Volnix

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Originally Posted by gudujarlson .

I have not seen any stray dogs around here. We do have black bears and timber wolves in the northern sections of the state though.
Timber wolves, black bears and cycle touring dont mix! /img/vbsmilies/smilies/biggrin.gif
 

danfoz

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Apr 12, 2011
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Originally Posted by Volnix .

Timber wolves, black bears and cycle touring dont mix! /img/vbsmilies/smilies/biggrin.gif
Some folks have probably seen the ad with a piece of meat wrapped in ceran wrap with a tiger wandering around it completely ignorant. Well, I wrapped up a piece of tuna yesterday in the same and opened up the fridge this morning to an abundant smell of tuna. If camping, wrap that food well and by all means do not store it with you in your tent!
 

alienator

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danfoz said:
Some folks have probably seen the ad with a piece of meat wrapped in ceran wrap with a tiger wandering around it completely ignorant. Well, I wrapped up a piece of tuna yesterday in the same and opened up the fridge this morning to an abundant smell of tuna. If camping, wrap that food well and by all means do not store it with you in your tent!
Yup. Bears love to shred tents and the human bodies within. On the other note, while saran wrap may not keep the fish odor out of your whipped cream, it (or a form of it, saranex) is great for containing helium, which is why it's the material used to make the ballonet in blimps. This science moment was brought to you by the home of the Goodyear blimp and the publishers of nude, Scarlett Johansson pictures.
 

RSturm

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You're hanging out in the wrong forum, go to bikepacking.net for that community if you are serious about overnight trips away from congestion. There are lots of backcountry roads and trips almost anywhere where bringing your food is a necessity, MN included, but you have to be able to ride on gravel and dirt roads, not just pavement. You are never without a bailout in the US (other than Alaska), although you may be a day away from a town or a road with regular traffic. You can schedule a route so that resupply options are never spaced out more than a couple of days, but there is no reason to stick to congested parks for camping. In fact, National Parks, as attractive as they are for other reasons, are places to avoid for biking.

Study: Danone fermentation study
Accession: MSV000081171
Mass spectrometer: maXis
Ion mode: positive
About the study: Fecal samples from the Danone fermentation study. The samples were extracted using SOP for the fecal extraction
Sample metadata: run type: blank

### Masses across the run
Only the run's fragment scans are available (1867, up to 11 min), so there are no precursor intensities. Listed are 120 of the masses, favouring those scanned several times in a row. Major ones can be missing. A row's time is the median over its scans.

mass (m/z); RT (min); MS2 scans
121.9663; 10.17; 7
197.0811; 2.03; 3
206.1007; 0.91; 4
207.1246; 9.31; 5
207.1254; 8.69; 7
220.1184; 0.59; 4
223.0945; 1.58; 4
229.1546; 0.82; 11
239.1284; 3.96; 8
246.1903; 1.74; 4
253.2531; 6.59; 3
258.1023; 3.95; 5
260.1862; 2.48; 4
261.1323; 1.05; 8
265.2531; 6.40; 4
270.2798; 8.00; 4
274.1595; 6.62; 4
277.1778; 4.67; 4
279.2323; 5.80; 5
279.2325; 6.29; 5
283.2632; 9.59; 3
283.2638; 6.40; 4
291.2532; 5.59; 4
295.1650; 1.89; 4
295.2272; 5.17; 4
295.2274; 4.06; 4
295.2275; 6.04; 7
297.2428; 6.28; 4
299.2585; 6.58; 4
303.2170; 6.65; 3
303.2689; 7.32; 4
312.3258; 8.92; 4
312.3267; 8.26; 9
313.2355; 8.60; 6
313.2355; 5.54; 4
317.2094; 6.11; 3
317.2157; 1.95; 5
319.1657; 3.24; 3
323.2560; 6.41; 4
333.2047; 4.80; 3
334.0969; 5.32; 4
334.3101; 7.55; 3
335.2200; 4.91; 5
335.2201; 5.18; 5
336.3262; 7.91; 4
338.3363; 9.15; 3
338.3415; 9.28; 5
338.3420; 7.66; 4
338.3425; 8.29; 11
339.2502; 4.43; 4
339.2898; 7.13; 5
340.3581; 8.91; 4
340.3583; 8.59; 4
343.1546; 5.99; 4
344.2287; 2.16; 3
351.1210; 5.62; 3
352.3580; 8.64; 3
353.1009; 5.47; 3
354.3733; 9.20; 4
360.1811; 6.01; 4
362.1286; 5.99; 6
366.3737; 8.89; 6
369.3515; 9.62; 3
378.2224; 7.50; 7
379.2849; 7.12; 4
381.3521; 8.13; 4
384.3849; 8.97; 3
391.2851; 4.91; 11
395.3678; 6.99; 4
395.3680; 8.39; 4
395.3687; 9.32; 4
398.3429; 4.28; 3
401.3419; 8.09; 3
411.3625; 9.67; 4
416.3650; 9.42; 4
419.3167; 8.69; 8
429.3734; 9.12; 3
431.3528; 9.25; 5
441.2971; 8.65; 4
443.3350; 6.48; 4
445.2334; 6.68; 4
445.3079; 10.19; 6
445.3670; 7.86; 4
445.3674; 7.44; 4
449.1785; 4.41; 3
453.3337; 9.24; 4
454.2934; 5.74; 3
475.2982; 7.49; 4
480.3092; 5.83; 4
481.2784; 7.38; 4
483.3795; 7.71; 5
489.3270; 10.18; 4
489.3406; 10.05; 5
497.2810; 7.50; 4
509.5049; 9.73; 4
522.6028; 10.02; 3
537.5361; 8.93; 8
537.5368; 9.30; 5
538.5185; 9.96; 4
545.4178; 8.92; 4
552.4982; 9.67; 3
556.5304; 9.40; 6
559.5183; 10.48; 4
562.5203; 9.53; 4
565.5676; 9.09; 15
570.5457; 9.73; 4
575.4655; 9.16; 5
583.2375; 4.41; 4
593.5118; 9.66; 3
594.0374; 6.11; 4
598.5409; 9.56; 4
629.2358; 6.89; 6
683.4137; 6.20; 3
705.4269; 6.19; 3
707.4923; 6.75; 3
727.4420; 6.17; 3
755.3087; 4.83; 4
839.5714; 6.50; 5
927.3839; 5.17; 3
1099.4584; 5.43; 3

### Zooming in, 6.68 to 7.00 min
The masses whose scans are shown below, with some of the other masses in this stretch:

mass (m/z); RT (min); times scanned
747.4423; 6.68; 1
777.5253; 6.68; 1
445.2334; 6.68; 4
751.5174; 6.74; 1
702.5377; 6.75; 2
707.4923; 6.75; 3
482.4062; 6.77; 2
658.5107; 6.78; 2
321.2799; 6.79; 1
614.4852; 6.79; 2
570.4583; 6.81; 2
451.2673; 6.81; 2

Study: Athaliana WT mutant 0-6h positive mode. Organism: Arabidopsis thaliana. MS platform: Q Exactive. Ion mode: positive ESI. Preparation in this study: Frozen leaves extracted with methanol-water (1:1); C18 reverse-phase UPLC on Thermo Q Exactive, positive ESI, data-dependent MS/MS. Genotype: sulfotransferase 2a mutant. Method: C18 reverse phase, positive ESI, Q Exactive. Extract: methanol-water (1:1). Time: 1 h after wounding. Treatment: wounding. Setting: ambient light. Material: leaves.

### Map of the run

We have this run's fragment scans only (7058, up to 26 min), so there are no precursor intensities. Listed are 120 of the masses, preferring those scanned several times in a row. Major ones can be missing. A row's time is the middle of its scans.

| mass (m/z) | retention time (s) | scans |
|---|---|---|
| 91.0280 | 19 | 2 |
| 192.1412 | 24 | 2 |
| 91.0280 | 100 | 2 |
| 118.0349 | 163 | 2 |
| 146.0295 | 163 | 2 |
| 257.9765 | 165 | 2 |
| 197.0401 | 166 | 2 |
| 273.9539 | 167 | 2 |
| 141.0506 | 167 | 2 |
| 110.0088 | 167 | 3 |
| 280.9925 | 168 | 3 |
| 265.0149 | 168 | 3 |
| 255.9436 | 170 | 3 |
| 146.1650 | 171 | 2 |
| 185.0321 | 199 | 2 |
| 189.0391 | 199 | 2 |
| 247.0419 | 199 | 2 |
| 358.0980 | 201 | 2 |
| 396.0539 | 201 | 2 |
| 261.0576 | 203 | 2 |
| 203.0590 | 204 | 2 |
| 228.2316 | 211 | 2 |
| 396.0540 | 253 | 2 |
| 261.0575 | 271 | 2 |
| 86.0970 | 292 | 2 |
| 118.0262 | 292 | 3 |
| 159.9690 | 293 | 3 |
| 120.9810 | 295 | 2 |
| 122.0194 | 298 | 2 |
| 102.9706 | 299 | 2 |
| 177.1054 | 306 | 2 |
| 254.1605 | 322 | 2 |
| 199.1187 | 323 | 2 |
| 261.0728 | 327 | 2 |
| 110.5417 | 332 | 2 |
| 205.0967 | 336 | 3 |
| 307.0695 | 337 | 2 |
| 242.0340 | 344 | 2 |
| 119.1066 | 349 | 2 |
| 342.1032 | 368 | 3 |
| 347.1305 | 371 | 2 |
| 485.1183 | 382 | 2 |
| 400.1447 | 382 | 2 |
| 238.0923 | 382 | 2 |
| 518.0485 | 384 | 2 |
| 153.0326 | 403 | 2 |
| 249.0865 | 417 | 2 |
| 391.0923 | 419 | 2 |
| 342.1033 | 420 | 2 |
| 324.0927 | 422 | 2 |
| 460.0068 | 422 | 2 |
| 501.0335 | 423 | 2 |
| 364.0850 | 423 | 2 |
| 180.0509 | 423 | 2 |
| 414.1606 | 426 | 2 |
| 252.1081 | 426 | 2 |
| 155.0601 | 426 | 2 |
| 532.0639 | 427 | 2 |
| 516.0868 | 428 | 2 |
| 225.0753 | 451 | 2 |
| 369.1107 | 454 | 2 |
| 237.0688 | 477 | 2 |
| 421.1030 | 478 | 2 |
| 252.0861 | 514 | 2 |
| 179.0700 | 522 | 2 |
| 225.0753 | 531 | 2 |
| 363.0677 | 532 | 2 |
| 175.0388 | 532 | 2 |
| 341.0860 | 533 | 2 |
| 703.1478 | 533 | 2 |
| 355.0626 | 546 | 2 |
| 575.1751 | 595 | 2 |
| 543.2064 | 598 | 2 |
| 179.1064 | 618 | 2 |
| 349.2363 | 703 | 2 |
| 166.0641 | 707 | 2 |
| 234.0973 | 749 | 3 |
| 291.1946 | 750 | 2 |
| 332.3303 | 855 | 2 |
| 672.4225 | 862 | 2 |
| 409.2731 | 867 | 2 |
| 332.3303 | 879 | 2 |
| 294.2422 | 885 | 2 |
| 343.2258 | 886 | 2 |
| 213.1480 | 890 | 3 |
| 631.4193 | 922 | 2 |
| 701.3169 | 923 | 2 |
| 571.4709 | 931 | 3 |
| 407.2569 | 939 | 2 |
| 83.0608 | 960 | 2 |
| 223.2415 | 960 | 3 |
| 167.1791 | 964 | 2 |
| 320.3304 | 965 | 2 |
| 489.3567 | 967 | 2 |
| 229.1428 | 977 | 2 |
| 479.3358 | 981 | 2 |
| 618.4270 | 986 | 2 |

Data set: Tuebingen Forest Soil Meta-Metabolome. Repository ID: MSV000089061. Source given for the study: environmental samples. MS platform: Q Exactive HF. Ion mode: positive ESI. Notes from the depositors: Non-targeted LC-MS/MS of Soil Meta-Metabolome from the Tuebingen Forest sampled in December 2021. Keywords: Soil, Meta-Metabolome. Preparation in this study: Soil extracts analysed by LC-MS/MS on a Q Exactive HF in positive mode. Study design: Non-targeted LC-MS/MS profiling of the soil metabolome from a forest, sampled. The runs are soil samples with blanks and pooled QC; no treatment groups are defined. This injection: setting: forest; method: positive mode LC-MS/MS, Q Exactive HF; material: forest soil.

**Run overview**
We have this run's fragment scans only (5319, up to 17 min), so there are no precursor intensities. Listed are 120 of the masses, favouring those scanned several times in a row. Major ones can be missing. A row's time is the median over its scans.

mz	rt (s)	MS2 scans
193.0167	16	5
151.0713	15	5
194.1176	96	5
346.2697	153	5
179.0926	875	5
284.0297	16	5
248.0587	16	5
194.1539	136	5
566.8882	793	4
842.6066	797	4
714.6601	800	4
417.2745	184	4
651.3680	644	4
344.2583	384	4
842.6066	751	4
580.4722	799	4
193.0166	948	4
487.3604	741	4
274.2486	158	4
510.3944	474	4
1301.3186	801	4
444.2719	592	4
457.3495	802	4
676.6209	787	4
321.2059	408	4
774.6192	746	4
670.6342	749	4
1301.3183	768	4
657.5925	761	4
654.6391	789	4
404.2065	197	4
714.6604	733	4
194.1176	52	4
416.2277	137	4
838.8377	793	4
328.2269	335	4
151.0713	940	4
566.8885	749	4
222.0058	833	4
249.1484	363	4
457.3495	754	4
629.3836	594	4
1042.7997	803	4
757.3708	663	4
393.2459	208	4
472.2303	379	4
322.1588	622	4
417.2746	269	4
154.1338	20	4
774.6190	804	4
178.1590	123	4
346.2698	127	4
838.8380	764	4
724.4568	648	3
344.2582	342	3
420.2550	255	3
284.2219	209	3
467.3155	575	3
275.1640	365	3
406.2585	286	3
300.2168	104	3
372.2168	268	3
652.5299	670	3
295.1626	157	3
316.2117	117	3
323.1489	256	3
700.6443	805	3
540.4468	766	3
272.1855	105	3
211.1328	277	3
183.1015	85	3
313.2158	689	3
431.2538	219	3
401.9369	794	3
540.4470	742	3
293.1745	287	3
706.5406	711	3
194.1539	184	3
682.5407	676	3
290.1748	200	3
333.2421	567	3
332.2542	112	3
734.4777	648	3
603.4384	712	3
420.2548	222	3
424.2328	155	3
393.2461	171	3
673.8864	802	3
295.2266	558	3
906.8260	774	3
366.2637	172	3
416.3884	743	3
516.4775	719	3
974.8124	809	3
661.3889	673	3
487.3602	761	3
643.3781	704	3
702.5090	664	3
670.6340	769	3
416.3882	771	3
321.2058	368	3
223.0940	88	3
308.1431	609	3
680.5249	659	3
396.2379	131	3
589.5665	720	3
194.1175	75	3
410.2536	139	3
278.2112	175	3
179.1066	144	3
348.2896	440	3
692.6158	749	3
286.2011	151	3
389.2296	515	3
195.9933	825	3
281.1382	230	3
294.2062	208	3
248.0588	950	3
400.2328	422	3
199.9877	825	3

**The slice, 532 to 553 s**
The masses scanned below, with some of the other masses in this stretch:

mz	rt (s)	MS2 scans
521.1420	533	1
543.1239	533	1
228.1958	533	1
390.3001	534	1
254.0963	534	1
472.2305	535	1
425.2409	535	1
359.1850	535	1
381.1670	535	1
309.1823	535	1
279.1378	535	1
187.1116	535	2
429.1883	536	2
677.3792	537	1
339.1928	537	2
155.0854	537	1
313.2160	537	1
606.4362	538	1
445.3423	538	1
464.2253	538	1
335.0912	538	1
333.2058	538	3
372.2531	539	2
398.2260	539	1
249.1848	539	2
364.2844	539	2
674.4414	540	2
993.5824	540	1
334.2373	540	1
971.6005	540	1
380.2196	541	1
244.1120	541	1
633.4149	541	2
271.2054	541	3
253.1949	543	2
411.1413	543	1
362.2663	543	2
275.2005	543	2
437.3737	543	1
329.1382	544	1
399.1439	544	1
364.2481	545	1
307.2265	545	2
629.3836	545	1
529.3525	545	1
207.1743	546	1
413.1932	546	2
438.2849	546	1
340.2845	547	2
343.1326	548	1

The grand tour for bikepacking in the US is the Great Divide Mountain Bike Route, excellent for beginners because it is technically easy riding (mostly dirt/gravel roads, but also 400 miles of pavement - the worst part), but you'll get into some great wilderness with bears as well (Flathead in Canada, Montana, my favorite part of the stretch). Except for New Mexico (rough jeep trails), manageable with a road bike and wider tires (23s are not going to work on gravel and dirt), although almost everybody uses 29er 1.8+ tires. No need to look for campgrounds, just stay where you like - there are very few stretches where you're not allowed to camp and usually that is near towns - and use some basic backcountry preparation if in grizzly country, e.g. don't keep food in your tent and hang it up away from your campsite http://rolandsturm.blogspot.com/2011_07_01_archive.html
2750 miles from Mexico to Canada (the direction I rode) or the reverse (which most people use). And if you have to stay in commercial areas, you can probably manage to get to one every other night.

I also had great multiday rides more recently in California and Arizona. Yes, even in Southern California you can head out for bikepacking trips where bringing food is essential (although you could try the desert for overnight to minimize camping equipment, which reduces weight - but I'm happy with a 2 pound tent and 2 pound sleeping bagl). Now, these are no longer road rides, with about as much trail as road riding, so that may be beyond what you are looking for
http://rolandsturm.blogspot.com/2012/10/coconino-bikepacking.html
http://rolandsturm.blogspot.com/2012_05_01_archive.html
 

vspa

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RSturm said: